Nuclear medicine uses a small amount of radioactive tracer to diagnose and determine the severity of or treat diseases. The images produced with nuclear medicine allows radiologists to visualize the function of organ tissue, bones, and additional systems of the body.
Our team of certified professionals is here to help you understand more about nuclear medicine in Bend, Oregon. To learn more about the benefits and risks of nuclear medicine, how to prepare, and more, please choose from the services listed below.
To learn more about the benefits and risks of this procedure, how to prepare, and more, please choose from the services listed below.
- Bone Scan
- Breast Sentinel Node Tracking
- Cardiac Nuclear Medicine
- Gastric Emptying
- Hepatobiliary (Hida) Scan
- Thyroid Therapy
- Xofigo® (Radium 223 Dichloride) Treatments
About Nuclear Medicine
A nuclear medicine scan uses small amounts of radioactive material injected into a vein, swallowed, or inhaled as a gas that eventually accumulates in the organ or area of the body that needs to be examined. You will need to wait a few minutes, hours, or days before having your scan. This allows the tracer to concentrate in the part of your body being studied. Once the material is absorbed into your body, you can have the scan. The resulting images offer details on both the structure and function of organs and tissues. The heart, lungs, thyroid, gallbladder, liver and bones are frequently imaged in the nuclear medicine suite.
American College of Radiology – Nuclear Medicine Accredited Facility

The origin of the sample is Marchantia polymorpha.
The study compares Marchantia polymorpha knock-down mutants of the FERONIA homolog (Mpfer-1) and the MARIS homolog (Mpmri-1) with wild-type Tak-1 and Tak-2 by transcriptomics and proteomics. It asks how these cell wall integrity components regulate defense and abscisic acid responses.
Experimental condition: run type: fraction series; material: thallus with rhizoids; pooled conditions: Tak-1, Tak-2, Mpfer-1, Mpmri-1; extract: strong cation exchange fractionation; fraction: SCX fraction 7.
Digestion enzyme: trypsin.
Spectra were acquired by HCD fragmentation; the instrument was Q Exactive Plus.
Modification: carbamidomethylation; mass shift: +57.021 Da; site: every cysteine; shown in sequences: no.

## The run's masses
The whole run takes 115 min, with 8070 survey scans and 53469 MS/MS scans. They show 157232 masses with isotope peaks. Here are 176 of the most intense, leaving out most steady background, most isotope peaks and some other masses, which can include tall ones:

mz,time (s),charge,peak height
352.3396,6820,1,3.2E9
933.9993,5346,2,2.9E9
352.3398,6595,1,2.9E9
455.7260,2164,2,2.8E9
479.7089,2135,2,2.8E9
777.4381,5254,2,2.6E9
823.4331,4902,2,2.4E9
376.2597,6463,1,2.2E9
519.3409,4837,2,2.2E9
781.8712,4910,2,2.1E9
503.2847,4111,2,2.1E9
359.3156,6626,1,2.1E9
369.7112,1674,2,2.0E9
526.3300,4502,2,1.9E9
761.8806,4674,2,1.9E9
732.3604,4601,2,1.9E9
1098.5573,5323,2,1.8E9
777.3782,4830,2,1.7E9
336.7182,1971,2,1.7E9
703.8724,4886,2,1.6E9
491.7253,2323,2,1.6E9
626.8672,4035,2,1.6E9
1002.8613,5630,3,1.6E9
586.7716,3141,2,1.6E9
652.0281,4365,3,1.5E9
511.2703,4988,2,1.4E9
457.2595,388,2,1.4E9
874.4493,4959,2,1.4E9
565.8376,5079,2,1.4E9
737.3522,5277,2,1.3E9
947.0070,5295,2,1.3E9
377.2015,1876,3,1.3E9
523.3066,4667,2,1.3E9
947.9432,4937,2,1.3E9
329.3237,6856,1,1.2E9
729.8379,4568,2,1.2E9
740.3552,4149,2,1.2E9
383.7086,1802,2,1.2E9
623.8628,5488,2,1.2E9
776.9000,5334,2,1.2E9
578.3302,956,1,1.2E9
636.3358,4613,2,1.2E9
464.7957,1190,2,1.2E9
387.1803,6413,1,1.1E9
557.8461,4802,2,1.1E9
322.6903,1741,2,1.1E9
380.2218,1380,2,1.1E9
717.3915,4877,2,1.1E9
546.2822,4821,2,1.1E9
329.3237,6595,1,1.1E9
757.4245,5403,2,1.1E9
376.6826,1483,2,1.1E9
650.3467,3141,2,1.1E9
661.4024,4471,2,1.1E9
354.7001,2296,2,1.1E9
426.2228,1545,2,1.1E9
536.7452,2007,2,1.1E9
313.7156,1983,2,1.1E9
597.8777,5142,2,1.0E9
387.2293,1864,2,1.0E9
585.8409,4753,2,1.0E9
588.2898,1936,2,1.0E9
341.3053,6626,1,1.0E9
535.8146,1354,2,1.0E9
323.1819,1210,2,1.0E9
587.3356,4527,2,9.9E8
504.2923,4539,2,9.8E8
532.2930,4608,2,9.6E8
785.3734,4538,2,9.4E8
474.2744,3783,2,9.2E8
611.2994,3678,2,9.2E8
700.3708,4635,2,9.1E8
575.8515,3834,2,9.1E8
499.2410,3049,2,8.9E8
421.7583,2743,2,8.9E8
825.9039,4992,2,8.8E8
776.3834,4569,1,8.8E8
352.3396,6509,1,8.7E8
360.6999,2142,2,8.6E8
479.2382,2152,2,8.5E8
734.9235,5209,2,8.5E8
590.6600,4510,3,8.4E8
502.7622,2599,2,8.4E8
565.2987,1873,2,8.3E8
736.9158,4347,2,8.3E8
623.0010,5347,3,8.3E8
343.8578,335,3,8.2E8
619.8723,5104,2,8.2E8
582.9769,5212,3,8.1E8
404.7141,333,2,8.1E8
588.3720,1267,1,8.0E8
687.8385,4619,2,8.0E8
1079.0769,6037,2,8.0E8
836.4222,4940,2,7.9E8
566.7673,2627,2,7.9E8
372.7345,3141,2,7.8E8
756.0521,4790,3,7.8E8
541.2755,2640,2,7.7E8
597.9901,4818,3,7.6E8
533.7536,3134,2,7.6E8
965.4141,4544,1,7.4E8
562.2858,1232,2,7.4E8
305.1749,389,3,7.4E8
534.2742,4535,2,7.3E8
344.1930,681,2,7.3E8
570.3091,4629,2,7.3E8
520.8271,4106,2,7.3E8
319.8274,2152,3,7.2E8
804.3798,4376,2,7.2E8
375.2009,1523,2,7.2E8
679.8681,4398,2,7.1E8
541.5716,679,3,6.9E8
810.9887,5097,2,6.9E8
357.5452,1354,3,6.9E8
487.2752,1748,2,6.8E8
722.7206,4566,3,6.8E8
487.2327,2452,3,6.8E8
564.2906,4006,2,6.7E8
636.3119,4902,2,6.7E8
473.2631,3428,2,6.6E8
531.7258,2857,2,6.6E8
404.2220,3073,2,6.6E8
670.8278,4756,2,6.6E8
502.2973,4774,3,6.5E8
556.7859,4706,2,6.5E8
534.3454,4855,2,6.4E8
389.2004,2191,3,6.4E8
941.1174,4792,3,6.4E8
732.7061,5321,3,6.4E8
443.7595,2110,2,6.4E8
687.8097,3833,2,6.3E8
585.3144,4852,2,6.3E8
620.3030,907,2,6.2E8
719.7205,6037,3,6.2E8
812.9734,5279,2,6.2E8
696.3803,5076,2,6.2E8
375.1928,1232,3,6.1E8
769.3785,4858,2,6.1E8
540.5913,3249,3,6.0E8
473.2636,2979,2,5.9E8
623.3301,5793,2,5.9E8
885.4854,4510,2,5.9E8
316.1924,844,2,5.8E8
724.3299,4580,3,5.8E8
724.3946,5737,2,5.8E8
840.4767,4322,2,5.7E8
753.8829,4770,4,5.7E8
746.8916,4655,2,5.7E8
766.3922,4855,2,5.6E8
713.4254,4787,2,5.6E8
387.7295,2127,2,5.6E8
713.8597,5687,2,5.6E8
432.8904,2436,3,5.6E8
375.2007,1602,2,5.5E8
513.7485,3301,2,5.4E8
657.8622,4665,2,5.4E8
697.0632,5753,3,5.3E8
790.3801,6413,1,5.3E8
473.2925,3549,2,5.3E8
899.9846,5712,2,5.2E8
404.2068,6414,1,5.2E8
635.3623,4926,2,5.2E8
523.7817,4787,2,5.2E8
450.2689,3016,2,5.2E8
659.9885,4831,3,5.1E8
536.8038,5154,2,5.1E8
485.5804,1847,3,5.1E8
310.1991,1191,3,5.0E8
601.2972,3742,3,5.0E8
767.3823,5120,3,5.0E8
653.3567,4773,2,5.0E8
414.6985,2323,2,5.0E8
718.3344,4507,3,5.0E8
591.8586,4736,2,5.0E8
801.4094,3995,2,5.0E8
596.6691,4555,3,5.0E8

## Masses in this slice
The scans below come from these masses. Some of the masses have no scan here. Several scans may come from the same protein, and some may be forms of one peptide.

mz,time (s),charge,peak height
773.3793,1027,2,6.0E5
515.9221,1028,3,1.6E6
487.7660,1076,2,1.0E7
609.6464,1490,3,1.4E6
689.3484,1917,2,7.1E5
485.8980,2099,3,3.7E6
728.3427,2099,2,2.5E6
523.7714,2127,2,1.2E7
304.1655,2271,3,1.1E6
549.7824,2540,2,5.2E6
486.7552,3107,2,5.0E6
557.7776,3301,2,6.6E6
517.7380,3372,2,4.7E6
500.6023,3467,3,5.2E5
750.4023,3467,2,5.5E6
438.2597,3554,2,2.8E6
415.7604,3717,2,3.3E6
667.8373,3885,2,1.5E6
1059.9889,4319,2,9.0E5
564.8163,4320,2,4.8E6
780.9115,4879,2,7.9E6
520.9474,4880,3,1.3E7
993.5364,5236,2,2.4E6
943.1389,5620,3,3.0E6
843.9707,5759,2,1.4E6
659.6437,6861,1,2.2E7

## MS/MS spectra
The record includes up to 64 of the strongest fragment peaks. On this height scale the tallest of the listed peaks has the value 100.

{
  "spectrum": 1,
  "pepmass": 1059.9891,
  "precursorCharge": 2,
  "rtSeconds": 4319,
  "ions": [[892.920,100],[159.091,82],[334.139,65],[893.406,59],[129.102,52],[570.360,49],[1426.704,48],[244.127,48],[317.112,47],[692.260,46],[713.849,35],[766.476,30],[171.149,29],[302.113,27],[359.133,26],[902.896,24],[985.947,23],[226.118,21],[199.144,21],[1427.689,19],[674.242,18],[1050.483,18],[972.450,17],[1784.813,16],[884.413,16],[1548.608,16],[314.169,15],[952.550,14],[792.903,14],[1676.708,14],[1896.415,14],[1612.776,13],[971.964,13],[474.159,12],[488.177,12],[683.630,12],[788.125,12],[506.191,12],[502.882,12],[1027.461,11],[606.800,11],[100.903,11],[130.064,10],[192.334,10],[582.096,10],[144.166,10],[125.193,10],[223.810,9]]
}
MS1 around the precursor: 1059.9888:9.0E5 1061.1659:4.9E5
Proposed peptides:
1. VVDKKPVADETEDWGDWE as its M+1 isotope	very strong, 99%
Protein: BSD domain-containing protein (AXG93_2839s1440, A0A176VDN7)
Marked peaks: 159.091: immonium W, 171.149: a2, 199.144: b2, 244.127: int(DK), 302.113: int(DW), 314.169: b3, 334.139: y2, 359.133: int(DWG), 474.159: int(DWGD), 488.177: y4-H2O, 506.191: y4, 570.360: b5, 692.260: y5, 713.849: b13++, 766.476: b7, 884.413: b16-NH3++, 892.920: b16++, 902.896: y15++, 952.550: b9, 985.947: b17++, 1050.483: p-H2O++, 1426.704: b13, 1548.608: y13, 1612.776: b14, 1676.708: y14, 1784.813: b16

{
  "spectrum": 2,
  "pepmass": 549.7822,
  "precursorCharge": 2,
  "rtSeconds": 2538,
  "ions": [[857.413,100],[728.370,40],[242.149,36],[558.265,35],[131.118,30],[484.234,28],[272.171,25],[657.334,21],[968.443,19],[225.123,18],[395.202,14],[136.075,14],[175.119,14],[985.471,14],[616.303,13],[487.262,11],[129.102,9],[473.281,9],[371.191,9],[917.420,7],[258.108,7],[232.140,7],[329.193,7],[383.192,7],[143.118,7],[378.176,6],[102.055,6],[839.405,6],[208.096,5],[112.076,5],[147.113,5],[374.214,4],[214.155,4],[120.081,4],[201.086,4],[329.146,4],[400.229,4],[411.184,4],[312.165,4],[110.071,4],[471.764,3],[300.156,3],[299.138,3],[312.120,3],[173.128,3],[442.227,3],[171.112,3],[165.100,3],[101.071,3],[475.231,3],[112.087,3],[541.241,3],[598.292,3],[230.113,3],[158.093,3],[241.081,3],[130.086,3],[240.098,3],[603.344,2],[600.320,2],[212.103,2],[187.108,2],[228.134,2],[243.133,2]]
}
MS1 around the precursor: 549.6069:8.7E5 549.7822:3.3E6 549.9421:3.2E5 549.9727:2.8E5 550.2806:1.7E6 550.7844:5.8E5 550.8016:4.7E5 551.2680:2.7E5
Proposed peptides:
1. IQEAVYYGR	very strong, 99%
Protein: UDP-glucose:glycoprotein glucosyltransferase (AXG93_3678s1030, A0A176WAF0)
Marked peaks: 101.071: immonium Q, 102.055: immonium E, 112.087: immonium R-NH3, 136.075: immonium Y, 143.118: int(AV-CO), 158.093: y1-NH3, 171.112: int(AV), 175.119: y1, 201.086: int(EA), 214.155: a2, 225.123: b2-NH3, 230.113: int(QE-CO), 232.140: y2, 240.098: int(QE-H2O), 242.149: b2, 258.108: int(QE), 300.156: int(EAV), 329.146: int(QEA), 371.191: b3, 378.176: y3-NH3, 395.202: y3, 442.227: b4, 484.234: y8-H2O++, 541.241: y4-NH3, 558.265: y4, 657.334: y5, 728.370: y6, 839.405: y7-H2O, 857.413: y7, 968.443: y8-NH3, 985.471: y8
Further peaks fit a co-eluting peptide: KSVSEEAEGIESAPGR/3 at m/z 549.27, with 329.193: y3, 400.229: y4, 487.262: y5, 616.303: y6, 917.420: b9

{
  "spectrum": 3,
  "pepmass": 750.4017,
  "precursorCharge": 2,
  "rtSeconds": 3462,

American College of Radiology – Positron Emission Tomography Accredited Facility
Preparing for Your Nuclear Medicine Procedure
- Be prepared to provide information about your overall health and any allergies you may have.
- Bring a list of all medications you are taking, including prescribed medications, over the counter medications, herbs, and supplements.
- Follow special diet or medication instructions provided by our office to ensure a quality imaging exam.
Be aware that once you have been given the radioactive material it can take anywhere from several seconds to several days to travel through your body and accumulate in the area to be studied. As a result, imaging may be done immediately, a few hours later or even several days after you have received the radioactive material.
Let your technologists know if you:
- Are pregnant, possibly pregnant, or breastfeeding
- Have had a recent nuclear medicine scan
- Have had a recent barium study or an x-ray using contrast
- Have any fractures or artificial joints